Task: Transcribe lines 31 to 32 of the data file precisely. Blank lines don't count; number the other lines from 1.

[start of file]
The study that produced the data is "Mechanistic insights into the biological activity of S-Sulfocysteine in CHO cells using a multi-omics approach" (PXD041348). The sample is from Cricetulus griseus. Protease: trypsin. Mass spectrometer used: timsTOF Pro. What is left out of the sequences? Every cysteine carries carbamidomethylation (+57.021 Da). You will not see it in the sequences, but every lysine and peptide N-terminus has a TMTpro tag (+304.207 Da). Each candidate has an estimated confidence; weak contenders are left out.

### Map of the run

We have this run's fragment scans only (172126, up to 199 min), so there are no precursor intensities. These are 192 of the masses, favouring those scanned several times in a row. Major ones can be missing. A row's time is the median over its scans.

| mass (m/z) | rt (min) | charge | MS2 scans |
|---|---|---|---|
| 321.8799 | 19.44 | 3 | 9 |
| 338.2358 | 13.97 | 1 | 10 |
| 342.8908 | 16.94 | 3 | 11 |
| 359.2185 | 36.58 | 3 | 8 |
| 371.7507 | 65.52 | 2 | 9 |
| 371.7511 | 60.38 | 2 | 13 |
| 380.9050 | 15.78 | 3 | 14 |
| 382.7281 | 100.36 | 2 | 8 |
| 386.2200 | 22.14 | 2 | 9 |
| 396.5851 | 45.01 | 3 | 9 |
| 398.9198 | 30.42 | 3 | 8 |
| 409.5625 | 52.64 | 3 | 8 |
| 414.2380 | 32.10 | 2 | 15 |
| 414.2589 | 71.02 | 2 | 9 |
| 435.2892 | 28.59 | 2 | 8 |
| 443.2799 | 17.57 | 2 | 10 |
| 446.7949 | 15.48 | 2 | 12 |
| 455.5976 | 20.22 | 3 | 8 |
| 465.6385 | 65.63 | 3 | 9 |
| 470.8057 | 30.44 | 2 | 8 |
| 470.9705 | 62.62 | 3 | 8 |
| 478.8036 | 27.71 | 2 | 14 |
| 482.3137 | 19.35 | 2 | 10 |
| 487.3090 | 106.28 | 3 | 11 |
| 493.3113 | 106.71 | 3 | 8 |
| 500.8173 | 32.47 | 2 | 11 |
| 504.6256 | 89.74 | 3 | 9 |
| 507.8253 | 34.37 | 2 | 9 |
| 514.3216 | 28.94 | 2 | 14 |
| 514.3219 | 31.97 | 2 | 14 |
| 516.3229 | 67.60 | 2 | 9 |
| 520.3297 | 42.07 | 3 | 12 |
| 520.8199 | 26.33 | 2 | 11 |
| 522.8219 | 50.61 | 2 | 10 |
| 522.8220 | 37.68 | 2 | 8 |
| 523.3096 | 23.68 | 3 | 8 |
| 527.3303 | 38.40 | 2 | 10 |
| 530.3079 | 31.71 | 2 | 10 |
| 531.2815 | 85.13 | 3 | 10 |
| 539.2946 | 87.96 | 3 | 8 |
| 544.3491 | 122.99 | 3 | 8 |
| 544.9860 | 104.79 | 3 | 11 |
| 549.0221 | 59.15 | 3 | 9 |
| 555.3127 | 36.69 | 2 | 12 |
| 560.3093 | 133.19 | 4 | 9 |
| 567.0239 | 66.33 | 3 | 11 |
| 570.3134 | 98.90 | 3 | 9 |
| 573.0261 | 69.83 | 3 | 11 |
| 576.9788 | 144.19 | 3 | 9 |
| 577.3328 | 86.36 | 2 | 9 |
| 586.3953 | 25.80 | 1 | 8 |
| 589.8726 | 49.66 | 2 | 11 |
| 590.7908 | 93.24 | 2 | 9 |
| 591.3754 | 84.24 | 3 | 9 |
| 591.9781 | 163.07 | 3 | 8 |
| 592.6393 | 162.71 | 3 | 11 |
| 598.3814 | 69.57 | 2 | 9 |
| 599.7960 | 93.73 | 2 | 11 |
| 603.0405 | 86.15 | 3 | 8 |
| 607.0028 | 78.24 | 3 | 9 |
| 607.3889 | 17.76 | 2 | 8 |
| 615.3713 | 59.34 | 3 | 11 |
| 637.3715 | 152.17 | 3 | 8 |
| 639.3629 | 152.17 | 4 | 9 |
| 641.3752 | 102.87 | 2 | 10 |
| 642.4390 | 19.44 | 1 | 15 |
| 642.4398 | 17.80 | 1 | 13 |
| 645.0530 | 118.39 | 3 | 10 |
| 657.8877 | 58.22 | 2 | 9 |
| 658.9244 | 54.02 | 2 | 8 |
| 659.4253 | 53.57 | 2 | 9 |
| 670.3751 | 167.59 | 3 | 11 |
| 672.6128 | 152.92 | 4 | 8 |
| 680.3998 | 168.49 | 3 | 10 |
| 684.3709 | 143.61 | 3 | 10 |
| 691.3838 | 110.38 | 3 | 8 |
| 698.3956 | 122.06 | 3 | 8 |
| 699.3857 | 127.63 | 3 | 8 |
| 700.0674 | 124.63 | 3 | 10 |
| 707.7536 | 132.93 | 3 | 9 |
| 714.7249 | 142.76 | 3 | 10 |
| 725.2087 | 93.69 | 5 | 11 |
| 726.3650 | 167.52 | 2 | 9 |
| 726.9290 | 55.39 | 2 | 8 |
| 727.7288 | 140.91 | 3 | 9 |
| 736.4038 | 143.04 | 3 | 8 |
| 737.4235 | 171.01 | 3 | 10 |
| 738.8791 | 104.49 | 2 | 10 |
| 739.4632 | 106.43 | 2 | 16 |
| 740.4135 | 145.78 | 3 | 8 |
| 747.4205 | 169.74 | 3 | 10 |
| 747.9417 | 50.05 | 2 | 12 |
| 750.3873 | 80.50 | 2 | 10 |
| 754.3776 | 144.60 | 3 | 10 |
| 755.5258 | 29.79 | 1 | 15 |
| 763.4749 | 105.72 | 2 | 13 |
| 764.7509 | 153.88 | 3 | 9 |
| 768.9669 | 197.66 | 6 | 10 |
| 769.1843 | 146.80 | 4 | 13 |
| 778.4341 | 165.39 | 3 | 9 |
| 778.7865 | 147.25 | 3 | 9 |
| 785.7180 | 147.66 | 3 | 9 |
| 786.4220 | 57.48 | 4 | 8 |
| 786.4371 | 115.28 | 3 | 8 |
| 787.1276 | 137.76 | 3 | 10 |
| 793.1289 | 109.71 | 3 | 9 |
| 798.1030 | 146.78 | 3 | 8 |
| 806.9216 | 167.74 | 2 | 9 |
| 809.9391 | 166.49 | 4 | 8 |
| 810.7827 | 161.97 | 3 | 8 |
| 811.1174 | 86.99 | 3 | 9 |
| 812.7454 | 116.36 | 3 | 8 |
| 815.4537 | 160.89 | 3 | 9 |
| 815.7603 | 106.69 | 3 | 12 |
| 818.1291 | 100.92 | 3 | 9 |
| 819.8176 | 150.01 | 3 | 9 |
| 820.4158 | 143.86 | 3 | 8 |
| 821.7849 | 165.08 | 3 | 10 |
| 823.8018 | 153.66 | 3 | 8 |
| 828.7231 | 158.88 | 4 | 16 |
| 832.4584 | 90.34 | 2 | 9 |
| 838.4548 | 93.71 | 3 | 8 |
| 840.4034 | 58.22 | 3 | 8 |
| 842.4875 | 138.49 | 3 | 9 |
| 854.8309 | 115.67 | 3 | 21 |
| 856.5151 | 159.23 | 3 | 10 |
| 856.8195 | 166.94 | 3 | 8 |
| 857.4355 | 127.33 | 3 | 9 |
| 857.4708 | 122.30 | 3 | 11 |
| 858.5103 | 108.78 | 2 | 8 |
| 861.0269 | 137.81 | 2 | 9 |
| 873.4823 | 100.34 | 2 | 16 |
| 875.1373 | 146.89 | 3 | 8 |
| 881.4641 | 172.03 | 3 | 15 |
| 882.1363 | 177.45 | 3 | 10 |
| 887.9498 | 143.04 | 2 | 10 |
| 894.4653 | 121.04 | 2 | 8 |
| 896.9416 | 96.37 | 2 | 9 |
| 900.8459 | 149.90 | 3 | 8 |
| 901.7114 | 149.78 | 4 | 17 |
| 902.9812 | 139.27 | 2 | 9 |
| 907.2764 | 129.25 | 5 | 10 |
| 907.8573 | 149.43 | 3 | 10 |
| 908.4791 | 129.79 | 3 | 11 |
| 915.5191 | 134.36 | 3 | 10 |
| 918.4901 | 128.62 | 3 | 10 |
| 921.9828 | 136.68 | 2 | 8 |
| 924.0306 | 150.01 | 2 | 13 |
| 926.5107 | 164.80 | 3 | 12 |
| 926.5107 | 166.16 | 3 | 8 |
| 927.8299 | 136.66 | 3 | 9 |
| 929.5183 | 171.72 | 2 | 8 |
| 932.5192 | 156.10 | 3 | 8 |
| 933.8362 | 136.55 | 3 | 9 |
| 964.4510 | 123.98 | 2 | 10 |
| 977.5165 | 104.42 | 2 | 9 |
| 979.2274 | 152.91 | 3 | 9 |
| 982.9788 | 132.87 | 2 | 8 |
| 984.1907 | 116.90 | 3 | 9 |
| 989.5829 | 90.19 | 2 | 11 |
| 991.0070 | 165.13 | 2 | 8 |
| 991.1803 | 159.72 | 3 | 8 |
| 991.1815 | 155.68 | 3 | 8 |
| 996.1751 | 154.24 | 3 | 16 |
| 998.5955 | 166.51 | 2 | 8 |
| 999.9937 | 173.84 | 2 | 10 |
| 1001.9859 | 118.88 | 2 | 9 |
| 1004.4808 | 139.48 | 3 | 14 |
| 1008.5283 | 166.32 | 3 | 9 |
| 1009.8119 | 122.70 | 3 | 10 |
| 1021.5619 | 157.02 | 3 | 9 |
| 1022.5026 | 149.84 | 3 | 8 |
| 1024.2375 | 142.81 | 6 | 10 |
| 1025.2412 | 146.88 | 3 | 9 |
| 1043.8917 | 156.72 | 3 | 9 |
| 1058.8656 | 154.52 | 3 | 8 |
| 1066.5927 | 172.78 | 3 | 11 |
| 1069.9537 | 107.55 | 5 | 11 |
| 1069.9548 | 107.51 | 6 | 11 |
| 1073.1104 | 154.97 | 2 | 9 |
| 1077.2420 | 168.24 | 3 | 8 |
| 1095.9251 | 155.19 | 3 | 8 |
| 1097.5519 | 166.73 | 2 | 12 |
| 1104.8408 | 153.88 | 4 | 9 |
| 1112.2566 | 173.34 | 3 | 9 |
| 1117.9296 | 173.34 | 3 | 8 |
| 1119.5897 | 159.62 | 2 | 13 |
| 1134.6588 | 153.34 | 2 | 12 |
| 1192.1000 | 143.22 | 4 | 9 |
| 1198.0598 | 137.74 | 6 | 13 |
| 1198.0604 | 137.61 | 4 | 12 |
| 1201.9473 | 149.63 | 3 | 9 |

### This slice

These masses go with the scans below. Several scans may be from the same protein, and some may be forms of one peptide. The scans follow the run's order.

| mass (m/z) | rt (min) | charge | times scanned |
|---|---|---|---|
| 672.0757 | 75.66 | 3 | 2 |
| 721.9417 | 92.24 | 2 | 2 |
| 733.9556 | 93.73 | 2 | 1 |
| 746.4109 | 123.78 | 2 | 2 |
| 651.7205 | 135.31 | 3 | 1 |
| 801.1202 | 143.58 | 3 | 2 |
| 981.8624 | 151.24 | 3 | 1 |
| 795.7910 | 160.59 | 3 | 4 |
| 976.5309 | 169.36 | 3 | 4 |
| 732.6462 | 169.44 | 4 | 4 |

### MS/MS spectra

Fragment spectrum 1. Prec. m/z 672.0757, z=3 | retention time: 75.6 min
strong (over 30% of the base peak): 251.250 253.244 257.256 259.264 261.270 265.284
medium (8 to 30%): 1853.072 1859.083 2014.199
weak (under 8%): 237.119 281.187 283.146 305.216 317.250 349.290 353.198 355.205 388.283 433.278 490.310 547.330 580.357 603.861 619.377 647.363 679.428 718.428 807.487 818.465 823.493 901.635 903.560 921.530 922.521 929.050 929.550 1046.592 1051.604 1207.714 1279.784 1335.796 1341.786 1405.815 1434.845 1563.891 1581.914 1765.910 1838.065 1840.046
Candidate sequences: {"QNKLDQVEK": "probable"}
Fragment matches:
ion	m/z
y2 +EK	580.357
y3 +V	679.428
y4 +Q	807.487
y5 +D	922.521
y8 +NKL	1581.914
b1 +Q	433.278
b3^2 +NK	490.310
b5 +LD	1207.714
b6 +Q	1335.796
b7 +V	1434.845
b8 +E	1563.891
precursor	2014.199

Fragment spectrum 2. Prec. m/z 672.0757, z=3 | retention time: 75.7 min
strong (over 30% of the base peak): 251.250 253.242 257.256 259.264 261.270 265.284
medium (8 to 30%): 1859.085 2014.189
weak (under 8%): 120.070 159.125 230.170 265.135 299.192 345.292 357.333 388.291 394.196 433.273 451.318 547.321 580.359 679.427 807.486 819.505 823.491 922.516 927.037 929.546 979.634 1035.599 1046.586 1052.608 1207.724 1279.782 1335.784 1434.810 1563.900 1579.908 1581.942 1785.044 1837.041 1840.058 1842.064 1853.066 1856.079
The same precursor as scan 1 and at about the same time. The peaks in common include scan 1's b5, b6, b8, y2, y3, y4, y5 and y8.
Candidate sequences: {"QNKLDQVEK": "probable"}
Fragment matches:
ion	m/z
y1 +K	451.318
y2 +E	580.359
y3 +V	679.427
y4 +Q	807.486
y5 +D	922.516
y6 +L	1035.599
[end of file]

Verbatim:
| 500.8173 | 32.47 | 2 | 11 |
| 504.6256 | 89.74 | 3 | 9 |